22 Songs, 2 Hours 58 Minutes

EDITORS’ NOTES

Vol. 2 features the second night at London's Wembley Empire Pool from The Grateful Dead's fully recorded European 1972 tour. Closing in on three hours, the two sets gave British audiences an excellent lesson in mind and music expansion. “Cumberland Blues” appeared on the classic 1972 live album Europe ’72, with “Looks Like Rain” eventually appended as a bonus track. A number of tracks here appeared on Steppin’ Out with the Grateful Dead: England ’72, including the essential half-hour version of “Dark Star” and “Sugar Magnolia” and what follows. For hardcore fans, the previously unreleased excitement is the remainder of the first set—with the group handling “Bertha,” “Me and My Uncle,” “Tennessee Jed,” “Good Lovin’,” and “Casey Jones” with all the sweat and inspiration you'd expect from the band that practically reinvented the extended jam and took the blues from brutal Chicago clubs and added hippie-era good vibes and sensitivity to everything they touched. There’s a reason The Grateful Dead excelled beyond their peers, and much of it was the refuge from the daily grind and a sense that time and life was your own. 

EDITORS’ NOTES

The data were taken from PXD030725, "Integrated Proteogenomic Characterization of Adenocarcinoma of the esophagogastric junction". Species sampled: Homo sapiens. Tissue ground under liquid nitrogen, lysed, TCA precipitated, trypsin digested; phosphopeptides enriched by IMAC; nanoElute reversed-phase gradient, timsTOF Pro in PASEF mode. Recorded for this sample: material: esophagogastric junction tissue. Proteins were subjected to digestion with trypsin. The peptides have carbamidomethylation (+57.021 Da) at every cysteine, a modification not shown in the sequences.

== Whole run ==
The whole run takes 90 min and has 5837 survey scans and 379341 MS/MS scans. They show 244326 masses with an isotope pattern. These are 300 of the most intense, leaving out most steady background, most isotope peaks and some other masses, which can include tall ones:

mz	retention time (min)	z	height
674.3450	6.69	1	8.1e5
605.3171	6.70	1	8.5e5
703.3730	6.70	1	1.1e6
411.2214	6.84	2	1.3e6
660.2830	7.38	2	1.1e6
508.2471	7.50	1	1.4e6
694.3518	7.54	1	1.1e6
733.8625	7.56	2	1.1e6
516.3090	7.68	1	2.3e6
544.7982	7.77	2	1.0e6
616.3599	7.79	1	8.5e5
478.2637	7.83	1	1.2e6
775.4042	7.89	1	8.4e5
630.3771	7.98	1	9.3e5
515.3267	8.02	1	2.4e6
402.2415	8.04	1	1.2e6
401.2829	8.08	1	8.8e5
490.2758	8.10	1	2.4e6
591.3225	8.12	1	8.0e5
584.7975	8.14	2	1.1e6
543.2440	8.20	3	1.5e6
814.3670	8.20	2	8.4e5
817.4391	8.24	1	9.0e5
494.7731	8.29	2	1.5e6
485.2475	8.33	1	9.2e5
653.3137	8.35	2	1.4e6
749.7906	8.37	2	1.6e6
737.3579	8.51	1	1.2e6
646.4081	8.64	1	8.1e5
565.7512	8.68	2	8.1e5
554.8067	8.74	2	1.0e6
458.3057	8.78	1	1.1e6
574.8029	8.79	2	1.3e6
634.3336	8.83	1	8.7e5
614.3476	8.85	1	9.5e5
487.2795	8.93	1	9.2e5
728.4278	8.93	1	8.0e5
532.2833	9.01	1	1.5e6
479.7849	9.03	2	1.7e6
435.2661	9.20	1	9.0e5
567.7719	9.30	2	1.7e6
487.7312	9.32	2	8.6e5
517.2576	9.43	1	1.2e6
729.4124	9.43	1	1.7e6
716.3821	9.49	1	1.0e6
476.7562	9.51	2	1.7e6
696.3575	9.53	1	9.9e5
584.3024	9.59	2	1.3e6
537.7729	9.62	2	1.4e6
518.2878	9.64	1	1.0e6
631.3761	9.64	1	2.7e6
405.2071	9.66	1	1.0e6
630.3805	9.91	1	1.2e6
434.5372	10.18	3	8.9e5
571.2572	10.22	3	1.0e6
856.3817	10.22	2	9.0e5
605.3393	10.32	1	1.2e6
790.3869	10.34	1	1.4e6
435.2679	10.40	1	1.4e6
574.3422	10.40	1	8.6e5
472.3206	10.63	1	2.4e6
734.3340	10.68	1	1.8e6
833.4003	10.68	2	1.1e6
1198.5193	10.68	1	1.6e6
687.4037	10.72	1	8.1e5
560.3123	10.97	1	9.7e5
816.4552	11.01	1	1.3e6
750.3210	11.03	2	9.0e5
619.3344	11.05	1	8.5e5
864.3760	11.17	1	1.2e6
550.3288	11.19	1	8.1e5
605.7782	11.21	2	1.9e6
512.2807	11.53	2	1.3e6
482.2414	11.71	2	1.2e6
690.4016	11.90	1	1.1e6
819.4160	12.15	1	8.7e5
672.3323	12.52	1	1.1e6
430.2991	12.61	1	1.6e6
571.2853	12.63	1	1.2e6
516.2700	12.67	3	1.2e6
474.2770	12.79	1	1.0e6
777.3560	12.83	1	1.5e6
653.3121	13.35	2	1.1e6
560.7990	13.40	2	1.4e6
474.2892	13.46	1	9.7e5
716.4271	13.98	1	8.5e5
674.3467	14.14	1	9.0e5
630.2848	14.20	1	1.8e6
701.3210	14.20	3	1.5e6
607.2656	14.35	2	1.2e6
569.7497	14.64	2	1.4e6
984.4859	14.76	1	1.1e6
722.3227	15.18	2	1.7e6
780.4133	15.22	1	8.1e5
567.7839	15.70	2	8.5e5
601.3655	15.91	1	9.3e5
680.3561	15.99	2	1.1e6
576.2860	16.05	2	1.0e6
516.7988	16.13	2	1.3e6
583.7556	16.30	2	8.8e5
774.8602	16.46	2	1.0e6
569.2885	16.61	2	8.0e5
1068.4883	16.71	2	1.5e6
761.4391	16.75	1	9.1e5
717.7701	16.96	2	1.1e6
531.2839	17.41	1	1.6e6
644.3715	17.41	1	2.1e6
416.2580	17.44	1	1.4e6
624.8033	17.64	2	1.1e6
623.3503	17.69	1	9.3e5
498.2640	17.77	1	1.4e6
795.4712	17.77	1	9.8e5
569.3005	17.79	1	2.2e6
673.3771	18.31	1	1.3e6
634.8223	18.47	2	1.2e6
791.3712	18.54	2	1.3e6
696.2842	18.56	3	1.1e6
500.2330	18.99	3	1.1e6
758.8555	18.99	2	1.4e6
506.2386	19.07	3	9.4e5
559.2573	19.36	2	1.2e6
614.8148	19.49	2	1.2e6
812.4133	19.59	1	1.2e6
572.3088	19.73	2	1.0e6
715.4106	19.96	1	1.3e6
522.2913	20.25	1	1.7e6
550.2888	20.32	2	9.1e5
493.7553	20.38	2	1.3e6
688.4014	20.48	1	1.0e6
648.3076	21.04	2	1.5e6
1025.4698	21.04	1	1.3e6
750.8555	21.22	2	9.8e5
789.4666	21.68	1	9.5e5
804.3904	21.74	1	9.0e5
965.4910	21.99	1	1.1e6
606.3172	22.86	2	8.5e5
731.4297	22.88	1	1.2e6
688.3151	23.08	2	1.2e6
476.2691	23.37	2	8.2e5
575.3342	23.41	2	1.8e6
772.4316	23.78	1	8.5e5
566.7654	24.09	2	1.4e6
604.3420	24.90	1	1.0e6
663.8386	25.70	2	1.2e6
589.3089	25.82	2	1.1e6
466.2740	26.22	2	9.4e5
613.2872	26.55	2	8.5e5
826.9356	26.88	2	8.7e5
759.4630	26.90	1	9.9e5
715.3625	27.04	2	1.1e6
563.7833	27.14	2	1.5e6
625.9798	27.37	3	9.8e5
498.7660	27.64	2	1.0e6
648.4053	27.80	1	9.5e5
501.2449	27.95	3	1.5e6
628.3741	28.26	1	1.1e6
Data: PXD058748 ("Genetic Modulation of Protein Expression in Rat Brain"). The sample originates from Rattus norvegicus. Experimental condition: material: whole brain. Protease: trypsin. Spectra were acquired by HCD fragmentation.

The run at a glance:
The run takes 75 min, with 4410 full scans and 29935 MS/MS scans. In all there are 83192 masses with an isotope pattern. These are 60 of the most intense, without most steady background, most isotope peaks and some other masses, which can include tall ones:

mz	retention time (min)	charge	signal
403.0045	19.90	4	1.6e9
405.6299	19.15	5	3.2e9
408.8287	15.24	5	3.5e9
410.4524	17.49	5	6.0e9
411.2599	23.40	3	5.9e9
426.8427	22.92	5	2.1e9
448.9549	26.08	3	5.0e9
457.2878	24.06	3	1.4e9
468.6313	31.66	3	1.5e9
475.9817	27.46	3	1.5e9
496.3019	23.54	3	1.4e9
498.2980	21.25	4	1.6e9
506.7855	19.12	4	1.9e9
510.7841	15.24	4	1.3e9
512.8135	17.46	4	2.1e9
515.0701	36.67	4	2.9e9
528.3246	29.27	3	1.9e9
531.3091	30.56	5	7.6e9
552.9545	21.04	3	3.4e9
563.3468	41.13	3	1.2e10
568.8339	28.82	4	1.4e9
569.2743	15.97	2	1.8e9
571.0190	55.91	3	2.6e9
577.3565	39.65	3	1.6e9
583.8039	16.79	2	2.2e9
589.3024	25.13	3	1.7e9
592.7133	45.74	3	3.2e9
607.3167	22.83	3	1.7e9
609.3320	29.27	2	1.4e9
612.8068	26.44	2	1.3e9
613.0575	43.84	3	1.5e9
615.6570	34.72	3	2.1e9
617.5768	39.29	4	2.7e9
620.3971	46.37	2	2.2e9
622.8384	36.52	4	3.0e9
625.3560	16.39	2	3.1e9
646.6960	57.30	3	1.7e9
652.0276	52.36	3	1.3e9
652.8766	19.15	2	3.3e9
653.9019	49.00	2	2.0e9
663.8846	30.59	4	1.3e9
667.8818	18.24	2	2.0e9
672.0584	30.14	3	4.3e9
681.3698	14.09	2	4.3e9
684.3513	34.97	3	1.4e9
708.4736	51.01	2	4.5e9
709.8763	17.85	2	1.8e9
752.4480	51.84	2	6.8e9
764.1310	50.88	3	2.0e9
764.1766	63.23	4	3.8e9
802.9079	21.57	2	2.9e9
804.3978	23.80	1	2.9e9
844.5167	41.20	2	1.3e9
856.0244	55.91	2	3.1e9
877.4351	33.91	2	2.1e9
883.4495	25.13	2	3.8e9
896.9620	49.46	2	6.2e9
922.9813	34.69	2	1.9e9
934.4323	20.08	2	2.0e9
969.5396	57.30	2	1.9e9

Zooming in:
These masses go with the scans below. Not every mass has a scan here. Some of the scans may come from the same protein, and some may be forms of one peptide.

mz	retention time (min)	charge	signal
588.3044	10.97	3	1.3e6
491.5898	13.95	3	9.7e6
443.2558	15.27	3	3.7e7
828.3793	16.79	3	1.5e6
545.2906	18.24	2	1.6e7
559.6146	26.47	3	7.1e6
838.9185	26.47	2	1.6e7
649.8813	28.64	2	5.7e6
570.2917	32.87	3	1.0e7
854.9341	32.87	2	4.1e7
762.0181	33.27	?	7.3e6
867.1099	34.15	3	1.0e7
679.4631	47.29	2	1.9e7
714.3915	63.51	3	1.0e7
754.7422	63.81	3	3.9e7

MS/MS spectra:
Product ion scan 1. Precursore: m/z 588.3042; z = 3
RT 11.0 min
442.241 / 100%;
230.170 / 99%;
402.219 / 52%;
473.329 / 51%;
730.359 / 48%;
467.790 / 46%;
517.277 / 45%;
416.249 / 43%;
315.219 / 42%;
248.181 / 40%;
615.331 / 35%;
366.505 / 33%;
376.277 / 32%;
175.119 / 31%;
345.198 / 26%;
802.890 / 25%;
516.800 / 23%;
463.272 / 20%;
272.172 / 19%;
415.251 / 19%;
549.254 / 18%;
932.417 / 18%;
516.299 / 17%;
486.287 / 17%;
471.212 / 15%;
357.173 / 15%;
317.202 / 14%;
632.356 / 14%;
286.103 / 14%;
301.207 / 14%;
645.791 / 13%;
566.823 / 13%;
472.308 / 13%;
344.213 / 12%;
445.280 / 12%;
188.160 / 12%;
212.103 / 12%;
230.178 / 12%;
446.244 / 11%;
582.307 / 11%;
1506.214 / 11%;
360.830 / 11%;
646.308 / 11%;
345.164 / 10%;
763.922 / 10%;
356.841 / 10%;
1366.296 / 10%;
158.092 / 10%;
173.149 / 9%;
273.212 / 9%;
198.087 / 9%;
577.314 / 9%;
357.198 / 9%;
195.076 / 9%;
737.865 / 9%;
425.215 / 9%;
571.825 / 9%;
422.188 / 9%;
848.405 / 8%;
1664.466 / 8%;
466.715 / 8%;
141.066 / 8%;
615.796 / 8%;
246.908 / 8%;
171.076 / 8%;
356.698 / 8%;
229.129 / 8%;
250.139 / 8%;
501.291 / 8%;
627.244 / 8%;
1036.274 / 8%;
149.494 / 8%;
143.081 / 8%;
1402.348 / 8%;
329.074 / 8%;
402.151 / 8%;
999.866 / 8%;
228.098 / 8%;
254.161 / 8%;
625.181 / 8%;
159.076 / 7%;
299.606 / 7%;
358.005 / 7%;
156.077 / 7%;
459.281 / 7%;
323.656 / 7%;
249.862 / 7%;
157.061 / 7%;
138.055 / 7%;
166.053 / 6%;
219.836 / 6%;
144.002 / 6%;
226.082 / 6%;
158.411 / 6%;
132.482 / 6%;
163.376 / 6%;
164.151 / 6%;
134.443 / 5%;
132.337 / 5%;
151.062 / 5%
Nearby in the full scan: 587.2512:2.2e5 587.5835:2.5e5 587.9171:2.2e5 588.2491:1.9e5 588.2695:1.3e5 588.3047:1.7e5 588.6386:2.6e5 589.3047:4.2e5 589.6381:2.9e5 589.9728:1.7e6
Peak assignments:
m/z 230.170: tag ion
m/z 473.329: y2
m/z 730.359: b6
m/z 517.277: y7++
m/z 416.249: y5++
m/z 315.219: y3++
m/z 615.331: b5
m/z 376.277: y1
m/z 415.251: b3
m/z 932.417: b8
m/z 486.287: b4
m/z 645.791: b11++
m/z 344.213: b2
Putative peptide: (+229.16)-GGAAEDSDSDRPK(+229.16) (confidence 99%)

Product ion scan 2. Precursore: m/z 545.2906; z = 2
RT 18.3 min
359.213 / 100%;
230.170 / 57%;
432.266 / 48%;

Vol. 2 features the second night at London's Wembley Empire Pool from The Grateful Dead's fully recorded European 1972 tour. Closing in on three hours, the two sets gave British audiences an excellent lesson in mind and music expansion. “Cumberland Blues” appeared on the classic 1972 live album Europe ’72, with “Looks Like Rain” eventually appended as a bonus track. A number of tracks here appeared on Steppin’ Out with the Grateful Dead: England ’72, including the essential half-hour version of “Dark Star” and “Sugar Magnolia” and what follows. For hardcore fans, the previously unreleased excitement is the remainder of the first set—with the group handling “Bertha,” “Me and My Uncle,” “Tennessee Jed,” “Good Lovin’,” and “Casey Jones” with all the sweat and inspiration you'd expect from the band that practically reinvented the extended jam and took the blues from brutal Chicago clubs and added hippie-era good vibes and sensitivity to everything they touched. There’s a reason The Grateful Dead excelled beyond their peers, and much of it was the refuge from the daily grind and a sense that time and life was your own. 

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